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Japanese experimental nuclear fusion reactor inaugurated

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How the hell are they going to fit that under the hood of a DeLorean?

gary

12 ( +15 / -3 )

Just thinking about the cost for all those balcony platform railings alone!

So many questions in my head that I need to go away and read up on this once again.

0 ( +4 / -4 )

What prefecture are they gonna evacuate this time when it all blows up?

-22 ( +3 / -25 )

lunaticToday 05:38 pm JST

What prefecture are they gonna evacuate this time when it all blows up?

That's the beauty: it probably won't, or at least not spewing radioactive waste. There are experimental fission reactors that are a lot safer as well.

16 ( +19 / -3 )

Plus - helium is the biproduct! Imagine how the scientists will sound when they discuss progress.

9 ( +10 / -1 )

Getting it to work is the greatest hope for the future.

7 ( +10 / -3 )

bravo, Japan and the West work together shaping the world future clean energy! ( dont leak the technology to your commy neighbour, they are expert in stealing it)

9 ( +13 / -4 )

"How the hell are they going to fit that under the hood of a DeLorean?"

'they' are NOT going to fit 'that' 'under the hood of a DeLorean'...there are no longer any more DeLorean existant.

-15 ( +1 / -16 )

A nuclear fusion reactor explodes.

I learned something new.

It is the right thing to do for Japan, which relies on oil resources, to explore new ways to generate electricity.

If nuclear fusion reactors become a reality, we will be able to reduce the number of nuclear power plants.

I'm looking forward to being able to use it as a railgun if it is made smaller.

In the future, I would like it to be made large enough to be mounted on a ship.

7 ( +7 / -0 )

Getting it to work is the greatest hope for the future.

Perhaps. But, as Arthur Eddington said, “[U]nlimited energy means unlimited power for war and destruction.” Our problem is in our very souls, not our machines.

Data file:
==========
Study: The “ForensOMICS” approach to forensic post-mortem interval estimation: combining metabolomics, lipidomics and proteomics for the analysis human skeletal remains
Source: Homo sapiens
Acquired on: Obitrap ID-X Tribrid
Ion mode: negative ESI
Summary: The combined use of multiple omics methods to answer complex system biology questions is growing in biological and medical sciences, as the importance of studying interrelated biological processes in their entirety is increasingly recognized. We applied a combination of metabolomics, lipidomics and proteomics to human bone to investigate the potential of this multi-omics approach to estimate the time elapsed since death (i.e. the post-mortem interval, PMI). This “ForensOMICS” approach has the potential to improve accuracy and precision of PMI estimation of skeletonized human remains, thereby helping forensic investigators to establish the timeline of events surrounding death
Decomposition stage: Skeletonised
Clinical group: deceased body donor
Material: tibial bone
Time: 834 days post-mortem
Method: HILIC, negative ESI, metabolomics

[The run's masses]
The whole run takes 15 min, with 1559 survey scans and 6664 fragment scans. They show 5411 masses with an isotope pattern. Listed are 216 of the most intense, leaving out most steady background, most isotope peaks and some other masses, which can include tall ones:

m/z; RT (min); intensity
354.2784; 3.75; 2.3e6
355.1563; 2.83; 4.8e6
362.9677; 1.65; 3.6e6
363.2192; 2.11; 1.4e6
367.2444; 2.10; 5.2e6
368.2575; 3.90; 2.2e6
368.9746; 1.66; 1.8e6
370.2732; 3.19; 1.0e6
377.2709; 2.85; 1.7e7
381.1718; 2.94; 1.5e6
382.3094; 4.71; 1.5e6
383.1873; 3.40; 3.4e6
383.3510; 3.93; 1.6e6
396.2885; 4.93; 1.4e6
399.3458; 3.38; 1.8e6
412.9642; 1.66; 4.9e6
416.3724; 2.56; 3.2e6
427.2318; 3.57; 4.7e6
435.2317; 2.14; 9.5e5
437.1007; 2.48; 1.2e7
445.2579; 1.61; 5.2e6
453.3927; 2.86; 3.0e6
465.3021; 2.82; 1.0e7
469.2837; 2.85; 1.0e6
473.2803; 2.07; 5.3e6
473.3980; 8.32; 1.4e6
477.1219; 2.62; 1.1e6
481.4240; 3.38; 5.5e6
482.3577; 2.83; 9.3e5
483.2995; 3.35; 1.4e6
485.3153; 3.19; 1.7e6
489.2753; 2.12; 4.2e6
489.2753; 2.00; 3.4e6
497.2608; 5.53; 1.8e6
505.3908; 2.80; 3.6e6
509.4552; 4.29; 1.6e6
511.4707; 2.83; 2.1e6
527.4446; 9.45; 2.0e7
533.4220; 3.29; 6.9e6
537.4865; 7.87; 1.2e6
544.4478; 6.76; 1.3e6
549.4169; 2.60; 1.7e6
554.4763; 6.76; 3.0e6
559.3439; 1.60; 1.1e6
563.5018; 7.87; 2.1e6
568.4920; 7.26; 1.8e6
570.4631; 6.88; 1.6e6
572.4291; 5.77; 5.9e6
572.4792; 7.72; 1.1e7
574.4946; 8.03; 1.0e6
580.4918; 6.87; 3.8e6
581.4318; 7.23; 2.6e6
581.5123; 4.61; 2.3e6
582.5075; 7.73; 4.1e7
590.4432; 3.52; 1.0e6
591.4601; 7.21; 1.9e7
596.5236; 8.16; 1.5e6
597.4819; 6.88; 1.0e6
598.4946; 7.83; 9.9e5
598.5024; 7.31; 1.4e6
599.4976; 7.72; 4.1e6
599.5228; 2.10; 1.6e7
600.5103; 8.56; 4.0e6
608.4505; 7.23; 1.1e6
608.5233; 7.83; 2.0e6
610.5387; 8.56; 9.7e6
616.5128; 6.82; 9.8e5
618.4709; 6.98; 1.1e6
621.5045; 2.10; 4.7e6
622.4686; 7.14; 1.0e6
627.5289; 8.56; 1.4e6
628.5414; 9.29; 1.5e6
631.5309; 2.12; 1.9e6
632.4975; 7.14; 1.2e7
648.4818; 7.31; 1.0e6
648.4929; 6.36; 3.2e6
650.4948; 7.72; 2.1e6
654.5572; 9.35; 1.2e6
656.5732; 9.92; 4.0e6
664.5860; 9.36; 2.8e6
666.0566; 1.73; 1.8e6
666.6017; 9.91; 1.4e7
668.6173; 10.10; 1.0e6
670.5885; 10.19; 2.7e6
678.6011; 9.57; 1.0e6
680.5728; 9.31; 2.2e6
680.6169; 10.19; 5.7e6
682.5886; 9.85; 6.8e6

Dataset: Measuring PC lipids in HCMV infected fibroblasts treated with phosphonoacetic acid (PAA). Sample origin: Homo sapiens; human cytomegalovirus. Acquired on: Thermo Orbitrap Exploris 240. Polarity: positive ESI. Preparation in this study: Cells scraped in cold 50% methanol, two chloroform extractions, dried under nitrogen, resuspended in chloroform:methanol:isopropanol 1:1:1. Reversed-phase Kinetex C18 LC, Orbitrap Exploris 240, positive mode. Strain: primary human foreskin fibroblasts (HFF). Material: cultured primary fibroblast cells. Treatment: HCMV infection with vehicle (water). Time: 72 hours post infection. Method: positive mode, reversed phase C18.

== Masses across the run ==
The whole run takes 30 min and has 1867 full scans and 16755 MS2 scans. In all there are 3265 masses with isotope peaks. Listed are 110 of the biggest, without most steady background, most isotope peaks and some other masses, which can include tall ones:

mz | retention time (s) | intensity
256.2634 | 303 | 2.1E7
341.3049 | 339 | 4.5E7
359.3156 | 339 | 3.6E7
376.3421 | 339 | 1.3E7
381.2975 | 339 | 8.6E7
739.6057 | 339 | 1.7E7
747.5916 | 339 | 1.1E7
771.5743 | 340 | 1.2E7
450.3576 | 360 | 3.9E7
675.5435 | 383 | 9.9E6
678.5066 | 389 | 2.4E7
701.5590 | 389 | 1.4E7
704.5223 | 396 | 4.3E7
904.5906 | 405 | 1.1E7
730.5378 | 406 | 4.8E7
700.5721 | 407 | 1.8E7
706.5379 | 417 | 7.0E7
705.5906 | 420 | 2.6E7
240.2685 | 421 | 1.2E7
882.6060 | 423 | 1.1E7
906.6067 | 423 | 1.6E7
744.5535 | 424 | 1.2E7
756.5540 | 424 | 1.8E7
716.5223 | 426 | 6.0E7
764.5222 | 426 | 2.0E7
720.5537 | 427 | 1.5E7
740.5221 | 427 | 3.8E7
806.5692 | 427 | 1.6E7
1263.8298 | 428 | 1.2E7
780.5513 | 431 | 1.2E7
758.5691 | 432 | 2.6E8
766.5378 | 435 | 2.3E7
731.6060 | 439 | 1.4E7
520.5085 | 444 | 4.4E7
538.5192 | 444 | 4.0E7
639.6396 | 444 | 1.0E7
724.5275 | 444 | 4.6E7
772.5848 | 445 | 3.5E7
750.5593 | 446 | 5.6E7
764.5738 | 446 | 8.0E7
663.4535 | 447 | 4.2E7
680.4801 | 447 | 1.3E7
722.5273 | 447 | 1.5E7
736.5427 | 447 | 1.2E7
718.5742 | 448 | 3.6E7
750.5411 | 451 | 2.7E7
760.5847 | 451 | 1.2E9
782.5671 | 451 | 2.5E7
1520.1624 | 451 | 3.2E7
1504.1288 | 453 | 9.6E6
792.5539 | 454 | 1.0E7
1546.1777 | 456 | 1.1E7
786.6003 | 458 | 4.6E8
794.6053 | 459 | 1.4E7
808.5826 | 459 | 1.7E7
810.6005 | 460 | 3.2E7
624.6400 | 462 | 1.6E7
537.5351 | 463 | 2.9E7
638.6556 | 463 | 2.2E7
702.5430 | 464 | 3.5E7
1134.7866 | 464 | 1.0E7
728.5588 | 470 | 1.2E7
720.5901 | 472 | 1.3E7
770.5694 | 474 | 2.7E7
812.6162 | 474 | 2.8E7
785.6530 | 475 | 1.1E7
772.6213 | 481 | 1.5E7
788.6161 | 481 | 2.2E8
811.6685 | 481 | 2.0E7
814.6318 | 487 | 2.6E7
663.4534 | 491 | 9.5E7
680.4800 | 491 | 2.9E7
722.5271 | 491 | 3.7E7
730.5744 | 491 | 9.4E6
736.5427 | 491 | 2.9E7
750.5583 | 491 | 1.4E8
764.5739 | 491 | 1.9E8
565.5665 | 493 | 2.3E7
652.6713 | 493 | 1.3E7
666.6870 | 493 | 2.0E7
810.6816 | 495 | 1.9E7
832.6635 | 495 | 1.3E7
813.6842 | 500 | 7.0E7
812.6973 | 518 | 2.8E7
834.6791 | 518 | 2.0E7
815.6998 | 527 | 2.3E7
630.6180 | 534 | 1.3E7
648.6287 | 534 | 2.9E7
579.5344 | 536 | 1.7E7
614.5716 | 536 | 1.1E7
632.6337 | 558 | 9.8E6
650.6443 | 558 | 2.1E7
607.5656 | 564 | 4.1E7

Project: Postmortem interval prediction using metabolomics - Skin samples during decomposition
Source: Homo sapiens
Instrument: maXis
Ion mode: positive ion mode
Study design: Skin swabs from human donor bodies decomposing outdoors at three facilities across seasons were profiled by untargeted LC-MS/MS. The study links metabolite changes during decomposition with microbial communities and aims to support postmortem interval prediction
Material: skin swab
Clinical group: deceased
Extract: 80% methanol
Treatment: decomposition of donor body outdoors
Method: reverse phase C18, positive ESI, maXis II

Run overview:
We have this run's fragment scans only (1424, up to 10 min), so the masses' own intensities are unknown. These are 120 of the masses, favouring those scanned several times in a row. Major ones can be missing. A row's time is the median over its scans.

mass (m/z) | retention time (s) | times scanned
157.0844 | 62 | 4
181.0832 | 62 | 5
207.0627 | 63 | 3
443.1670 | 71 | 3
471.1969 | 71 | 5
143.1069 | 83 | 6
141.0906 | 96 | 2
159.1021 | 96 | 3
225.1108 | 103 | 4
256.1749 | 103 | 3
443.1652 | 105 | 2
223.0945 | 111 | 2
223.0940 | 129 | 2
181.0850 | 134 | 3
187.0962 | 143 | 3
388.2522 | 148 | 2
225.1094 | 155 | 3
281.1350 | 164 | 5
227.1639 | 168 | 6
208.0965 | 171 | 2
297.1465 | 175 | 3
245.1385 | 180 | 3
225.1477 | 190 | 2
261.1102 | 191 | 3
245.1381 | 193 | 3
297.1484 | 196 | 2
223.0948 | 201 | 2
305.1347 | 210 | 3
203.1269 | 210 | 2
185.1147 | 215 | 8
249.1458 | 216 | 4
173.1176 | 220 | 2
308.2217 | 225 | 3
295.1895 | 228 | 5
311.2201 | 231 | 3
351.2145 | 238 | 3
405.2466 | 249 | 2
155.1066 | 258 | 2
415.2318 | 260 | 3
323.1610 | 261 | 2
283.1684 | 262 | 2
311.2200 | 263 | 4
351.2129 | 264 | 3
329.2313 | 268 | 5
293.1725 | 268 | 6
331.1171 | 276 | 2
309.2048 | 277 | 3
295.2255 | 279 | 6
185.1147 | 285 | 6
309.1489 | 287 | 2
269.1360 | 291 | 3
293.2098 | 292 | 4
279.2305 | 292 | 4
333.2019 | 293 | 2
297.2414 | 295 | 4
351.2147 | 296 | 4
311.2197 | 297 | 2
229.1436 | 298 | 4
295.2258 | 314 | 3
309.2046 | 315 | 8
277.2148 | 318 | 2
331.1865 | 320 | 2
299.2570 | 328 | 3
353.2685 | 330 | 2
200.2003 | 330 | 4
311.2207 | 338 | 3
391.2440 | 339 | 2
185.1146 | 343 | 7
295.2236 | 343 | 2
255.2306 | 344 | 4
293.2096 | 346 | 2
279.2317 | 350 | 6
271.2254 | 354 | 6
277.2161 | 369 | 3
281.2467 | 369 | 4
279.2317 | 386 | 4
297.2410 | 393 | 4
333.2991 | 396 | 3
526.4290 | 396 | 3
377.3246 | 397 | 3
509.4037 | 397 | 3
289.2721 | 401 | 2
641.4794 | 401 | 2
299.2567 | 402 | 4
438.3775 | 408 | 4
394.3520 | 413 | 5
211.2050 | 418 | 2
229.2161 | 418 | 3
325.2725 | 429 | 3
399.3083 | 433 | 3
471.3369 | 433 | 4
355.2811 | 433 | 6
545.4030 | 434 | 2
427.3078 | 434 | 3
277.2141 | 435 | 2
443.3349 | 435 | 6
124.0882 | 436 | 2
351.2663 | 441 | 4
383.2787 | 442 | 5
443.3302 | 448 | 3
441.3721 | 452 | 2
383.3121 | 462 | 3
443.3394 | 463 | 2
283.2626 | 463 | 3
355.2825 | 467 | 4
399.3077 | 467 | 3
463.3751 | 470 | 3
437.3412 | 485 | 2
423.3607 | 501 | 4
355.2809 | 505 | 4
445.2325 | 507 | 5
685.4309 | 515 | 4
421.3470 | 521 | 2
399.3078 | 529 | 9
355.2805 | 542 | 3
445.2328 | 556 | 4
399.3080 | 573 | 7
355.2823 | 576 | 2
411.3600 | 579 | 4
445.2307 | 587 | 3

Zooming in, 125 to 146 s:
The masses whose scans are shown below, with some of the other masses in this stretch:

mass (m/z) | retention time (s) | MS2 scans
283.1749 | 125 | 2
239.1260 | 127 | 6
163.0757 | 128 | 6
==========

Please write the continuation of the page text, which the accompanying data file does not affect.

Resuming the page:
3 ( +4 / -1 )

They want to power a space ship with this technology Fusion Engines  One disadvantage is that conventional electricity production requires a low-temperature energy sink, which is difficult (i.e. heavy) in a spacecraft. Direct conversion of the kinetic energy of fusion products into electricity mitigates this problem.

2 ( +2 / -0 )

lunaticToday  05:38 pm JST

What prefecture are they gonna evacuate this time when it all blows up?

Way to announce to the world that you have no idea how nuclear fusion works.

13 ( +15 / -2 )

Maybe someday fusion energy will be practical, but we are not close to achieving this technology.

What we are capable of doing, world wide, is Enhanced Geothermal. Just a mile or so under the surface of the Earth, literally everywhere, including Antarctica, Earth is hot enough to run steam turbines. The technology now exists, and is very clean.

7 ( +7 / -0 )

Many people here say that a fusion reactor cannot explode. This is straight up false. A nuclear fusion reaction is not a chain reaction, as with nuclear fission, but this does not mean it cannot feed itself back. Particularly, nuclear fusion reactors are an example of a potential thermal runaway. A thermal runaway occurs when some process which is triggered by heat is exothermic itself. This means that, once the process is started, it will release more heat that, if kept contained inside the system, will further increase the thermal conditions for the process to keep on accelerating, eventually leading to a destructive result.

-10 ( +2 / -12 )

The only fission reactor that exploded was Chernobyl. There has not been a single fusion reactor that has exploded because it cannot happen.